Flying Longhorns Take Spain


To fully enjoy the riches of Catalonia and the Basque Country of northern Spain, the traveler needs stamina, curiosity, a hearty appetite for fine wines and gourmet foods, and a multilingual guide with friends in high places.

I realized this during a recent 10-day trip to this beautiful, autonomous corner of Spain. Initially, four items were on my “must-do” list. One, visit La Sagrada Familia, the magnificent cathedral created by Barcelona’s famously controversial architect Antoni Gaudi. Two, eat pintzos (Basque-style tapas) while strolling the soft sands along San Sebastian’s sea walk. Three, visit the newest Guggenheim museum in Bilbao. Four, eat in Pamplona where Ernest Hemingway dined and wrote part of The Sun Also Rises.

I accomplished this and a great deal more by booking a challenging study tour arranged by the Flying Longhorns, the 52-year-old travel arm of the Texas Exes. Thirty-three others had booked the same tour through the Exes.

We were a large, diverse group with different backgrounds and political leanings. But we had a sense of camaraderie thanks in large part to the patience and abiding sense of humor shown by Antonio Ruiz, our tour guide.

Street_DancingA native of Spain with a degree in linguistics, Ruiz escorted us to scores of famous landmarks as well as to bars, restaurants and concerts. When we encountered long lines Ruiz waved us past like a seasoned maître d. Four other accredited academics also talked to us about local lore and culture in the cities we visited.

The history of Catalonia and the Basque Country predates the formation of Spain as a unified country. Indeed, the medieval kingdoms of Navarre and Aragón helped to create Spain. But neither Catalonia nor the Basque Country has ever been an official nation. Despite this, they cling to their centuries-old culture, while occasionally threatening to secede.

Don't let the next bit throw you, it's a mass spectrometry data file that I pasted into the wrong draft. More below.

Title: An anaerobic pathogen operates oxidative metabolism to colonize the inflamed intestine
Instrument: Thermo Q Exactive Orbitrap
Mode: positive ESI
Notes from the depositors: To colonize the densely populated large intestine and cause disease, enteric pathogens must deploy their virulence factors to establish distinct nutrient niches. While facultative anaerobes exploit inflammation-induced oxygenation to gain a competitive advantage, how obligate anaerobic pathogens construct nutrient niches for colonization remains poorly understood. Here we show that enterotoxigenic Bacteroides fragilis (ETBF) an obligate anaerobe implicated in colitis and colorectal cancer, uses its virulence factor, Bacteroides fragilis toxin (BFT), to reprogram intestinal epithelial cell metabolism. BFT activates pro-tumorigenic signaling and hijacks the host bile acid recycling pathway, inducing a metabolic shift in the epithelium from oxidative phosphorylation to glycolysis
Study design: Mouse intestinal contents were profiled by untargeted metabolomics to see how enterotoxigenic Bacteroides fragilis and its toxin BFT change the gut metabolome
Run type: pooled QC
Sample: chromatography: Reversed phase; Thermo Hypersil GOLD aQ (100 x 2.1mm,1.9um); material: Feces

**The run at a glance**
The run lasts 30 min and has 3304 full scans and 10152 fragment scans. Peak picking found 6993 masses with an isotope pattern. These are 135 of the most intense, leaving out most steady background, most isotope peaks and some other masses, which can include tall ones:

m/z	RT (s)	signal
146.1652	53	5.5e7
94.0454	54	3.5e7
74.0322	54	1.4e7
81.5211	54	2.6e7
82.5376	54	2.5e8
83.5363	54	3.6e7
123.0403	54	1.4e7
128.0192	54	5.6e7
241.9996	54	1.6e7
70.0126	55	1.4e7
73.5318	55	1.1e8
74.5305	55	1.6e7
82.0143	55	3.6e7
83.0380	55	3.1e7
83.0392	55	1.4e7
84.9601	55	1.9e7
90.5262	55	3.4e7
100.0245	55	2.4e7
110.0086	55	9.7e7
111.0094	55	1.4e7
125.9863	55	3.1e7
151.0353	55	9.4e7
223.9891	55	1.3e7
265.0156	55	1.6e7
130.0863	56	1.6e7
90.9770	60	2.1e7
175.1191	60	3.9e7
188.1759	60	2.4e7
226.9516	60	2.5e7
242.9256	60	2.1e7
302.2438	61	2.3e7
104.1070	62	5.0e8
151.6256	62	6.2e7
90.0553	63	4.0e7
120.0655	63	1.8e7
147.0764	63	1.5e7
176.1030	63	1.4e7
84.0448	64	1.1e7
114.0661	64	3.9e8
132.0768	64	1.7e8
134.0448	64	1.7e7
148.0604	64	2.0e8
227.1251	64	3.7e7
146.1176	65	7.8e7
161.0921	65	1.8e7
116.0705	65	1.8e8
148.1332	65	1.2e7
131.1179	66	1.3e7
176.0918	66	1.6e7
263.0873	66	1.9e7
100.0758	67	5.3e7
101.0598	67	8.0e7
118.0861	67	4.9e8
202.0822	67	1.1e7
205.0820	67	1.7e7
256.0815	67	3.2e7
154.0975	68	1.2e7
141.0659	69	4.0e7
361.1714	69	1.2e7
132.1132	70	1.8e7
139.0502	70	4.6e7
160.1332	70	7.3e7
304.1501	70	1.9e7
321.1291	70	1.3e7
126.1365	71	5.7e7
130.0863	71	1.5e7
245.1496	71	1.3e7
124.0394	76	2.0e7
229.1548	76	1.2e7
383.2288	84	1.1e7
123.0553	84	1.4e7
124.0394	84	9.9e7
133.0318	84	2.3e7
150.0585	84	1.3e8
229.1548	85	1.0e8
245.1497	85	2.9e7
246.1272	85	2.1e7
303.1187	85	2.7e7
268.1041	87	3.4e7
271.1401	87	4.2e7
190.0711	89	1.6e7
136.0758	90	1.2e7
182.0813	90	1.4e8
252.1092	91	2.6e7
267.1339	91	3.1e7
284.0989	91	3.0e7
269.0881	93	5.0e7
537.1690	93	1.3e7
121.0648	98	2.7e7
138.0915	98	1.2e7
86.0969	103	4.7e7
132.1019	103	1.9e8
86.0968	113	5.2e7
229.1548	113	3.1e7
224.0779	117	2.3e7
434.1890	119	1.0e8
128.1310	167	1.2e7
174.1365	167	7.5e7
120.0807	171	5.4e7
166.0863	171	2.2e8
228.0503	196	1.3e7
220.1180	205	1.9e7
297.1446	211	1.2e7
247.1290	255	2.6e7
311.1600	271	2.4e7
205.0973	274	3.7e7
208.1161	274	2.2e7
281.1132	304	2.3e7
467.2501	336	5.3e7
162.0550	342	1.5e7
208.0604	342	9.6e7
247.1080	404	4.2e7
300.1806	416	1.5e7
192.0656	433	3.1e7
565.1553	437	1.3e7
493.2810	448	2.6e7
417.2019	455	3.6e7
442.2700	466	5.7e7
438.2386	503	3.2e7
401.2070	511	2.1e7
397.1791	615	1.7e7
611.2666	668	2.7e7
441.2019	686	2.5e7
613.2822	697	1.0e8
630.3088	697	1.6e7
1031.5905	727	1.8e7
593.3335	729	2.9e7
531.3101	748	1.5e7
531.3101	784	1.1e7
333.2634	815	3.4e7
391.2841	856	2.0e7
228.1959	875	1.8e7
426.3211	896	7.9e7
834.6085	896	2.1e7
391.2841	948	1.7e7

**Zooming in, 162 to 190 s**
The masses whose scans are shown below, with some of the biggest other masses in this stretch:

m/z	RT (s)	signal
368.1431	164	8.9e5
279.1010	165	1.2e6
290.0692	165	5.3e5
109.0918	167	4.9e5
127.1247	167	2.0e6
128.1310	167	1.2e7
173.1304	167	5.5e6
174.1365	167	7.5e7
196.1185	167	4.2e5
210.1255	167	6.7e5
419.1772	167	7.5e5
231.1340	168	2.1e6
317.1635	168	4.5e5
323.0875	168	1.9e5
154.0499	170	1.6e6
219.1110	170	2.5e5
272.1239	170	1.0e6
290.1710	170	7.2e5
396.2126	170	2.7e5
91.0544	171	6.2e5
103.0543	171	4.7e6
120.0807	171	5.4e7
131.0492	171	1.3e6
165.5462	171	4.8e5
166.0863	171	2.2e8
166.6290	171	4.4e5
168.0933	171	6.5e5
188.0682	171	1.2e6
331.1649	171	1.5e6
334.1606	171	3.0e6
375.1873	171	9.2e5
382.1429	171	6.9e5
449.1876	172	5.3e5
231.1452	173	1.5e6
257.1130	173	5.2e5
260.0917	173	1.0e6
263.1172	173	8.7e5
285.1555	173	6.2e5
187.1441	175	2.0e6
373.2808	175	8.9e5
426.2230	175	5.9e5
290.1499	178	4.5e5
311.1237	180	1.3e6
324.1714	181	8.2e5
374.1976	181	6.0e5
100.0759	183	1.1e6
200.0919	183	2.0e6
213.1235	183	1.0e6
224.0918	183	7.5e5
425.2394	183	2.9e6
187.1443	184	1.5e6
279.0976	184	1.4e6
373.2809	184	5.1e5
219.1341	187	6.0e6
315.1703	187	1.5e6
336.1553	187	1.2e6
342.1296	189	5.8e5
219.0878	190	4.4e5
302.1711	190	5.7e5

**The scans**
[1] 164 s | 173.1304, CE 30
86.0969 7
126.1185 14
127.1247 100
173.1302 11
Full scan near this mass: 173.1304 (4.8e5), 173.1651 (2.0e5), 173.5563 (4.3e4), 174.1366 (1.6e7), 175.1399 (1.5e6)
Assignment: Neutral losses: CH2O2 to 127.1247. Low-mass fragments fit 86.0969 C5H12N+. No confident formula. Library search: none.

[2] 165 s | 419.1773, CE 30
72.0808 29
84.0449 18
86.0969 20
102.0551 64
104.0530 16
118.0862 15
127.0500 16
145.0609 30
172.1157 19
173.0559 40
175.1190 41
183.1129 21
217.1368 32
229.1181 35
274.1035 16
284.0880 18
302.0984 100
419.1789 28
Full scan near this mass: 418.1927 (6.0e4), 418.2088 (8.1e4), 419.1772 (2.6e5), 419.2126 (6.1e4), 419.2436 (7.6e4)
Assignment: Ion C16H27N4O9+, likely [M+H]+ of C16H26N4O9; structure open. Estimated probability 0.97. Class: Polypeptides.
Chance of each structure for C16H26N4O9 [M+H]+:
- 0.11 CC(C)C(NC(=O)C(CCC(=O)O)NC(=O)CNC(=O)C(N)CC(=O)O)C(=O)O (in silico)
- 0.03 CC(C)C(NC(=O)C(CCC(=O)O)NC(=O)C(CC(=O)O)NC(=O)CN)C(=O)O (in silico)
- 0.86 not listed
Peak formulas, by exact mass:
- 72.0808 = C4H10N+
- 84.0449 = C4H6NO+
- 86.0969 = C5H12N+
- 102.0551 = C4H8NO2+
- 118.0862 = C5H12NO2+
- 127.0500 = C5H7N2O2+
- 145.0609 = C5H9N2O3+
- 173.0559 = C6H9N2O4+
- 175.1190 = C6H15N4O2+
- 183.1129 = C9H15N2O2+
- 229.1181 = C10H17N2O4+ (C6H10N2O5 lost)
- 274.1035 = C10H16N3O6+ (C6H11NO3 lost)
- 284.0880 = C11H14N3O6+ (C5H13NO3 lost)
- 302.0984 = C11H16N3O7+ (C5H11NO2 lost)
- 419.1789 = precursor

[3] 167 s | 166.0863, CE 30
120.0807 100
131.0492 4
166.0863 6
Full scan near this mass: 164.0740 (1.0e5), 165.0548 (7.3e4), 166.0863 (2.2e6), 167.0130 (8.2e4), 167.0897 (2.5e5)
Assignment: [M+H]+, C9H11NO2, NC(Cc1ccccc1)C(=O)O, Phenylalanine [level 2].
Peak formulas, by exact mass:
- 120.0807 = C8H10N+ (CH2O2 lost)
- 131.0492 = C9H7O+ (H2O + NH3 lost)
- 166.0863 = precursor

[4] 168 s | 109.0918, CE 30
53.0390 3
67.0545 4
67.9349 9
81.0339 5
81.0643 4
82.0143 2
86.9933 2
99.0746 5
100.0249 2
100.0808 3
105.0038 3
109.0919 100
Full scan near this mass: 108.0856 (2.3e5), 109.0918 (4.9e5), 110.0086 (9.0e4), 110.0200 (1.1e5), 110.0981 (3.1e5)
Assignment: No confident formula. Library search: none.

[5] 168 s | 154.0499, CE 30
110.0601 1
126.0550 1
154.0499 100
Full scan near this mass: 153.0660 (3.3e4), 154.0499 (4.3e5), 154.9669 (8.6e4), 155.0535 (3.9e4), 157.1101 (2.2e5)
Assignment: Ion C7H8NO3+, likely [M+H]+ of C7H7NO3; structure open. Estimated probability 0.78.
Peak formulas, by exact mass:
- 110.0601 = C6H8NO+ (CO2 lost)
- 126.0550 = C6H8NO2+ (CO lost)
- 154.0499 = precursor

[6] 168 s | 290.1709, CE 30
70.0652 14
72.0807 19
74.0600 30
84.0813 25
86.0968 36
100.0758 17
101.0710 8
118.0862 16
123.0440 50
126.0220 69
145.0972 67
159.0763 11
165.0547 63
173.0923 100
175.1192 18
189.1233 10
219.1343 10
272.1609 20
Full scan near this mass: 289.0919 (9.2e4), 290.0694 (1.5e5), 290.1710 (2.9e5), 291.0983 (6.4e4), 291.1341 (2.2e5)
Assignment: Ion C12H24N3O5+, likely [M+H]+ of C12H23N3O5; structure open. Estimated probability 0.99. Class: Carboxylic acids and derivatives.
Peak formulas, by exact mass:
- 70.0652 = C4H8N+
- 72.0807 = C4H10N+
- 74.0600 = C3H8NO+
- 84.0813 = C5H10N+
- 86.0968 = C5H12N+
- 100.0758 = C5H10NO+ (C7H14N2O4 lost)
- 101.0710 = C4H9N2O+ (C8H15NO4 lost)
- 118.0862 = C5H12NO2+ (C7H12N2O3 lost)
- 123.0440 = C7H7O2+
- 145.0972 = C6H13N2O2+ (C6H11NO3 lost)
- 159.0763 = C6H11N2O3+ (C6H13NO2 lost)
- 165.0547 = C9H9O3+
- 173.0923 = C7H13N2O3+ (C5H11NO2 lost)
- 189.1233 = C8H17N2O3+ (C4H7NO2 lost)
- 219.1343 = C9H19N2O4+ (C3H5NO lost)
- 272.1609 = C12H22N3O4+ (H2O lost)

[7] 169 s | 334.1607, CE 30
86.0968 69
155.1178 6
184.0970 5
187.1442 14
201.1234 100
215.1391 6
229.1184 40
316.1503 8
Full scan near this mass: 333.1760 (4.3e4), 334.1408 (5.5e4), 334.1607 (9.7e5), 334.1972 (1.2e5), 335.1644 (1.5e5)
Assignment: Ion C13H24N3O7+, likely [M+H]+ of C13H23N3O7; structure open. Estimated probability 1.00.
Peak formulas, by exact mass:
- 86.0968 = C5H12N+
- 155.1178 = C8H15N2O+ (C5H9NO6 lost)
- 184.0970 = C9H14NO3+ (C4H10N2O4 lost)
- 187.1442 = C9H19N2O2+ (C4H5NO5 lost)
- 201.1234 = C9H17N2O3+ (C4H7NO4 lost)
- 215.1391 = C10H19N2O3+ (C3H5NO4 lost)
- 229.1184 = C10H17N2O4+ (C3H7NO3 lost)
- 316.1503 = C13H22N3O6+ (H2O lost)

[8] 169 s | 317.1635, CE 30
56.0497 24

The Spanish parliament granted autonomy to Catalonia and the Basque Country in 1979, but the debates go on even as these areas bask in their glory as some of Europe’s most popular tourist areas.

Our tour started in Barcelona, the capital of Catalonia and a bustling port city on the Mediterranean Sea. The second largest city in Spain, after Madrid, Barcelona is home to a famous opera house; a 100,000-seat football stadium; a 60,000-seat Olympic stadium; noted museums like the Picasso, Miró and Maritime, and the popular Las Ramblas boulevard that reaches from the heart of the city to the sea. Busy shops, cafes, markets, and street performers keep this stretch alive, day and night.

But nothing here attracts tourists like the works of Antoni Gaudi, the modernisme, or art nouveau, architect who was 100 years ahead of his time. These include his early lamp posts; the several houses he designed (and which locals boast inspired Star Wars creator George Lucas); the magnificent Parc Guell, and La Sagrada Familia, or the Sacred Family, the city’s number-one tourist attraction and a UNESCO World Heritage site.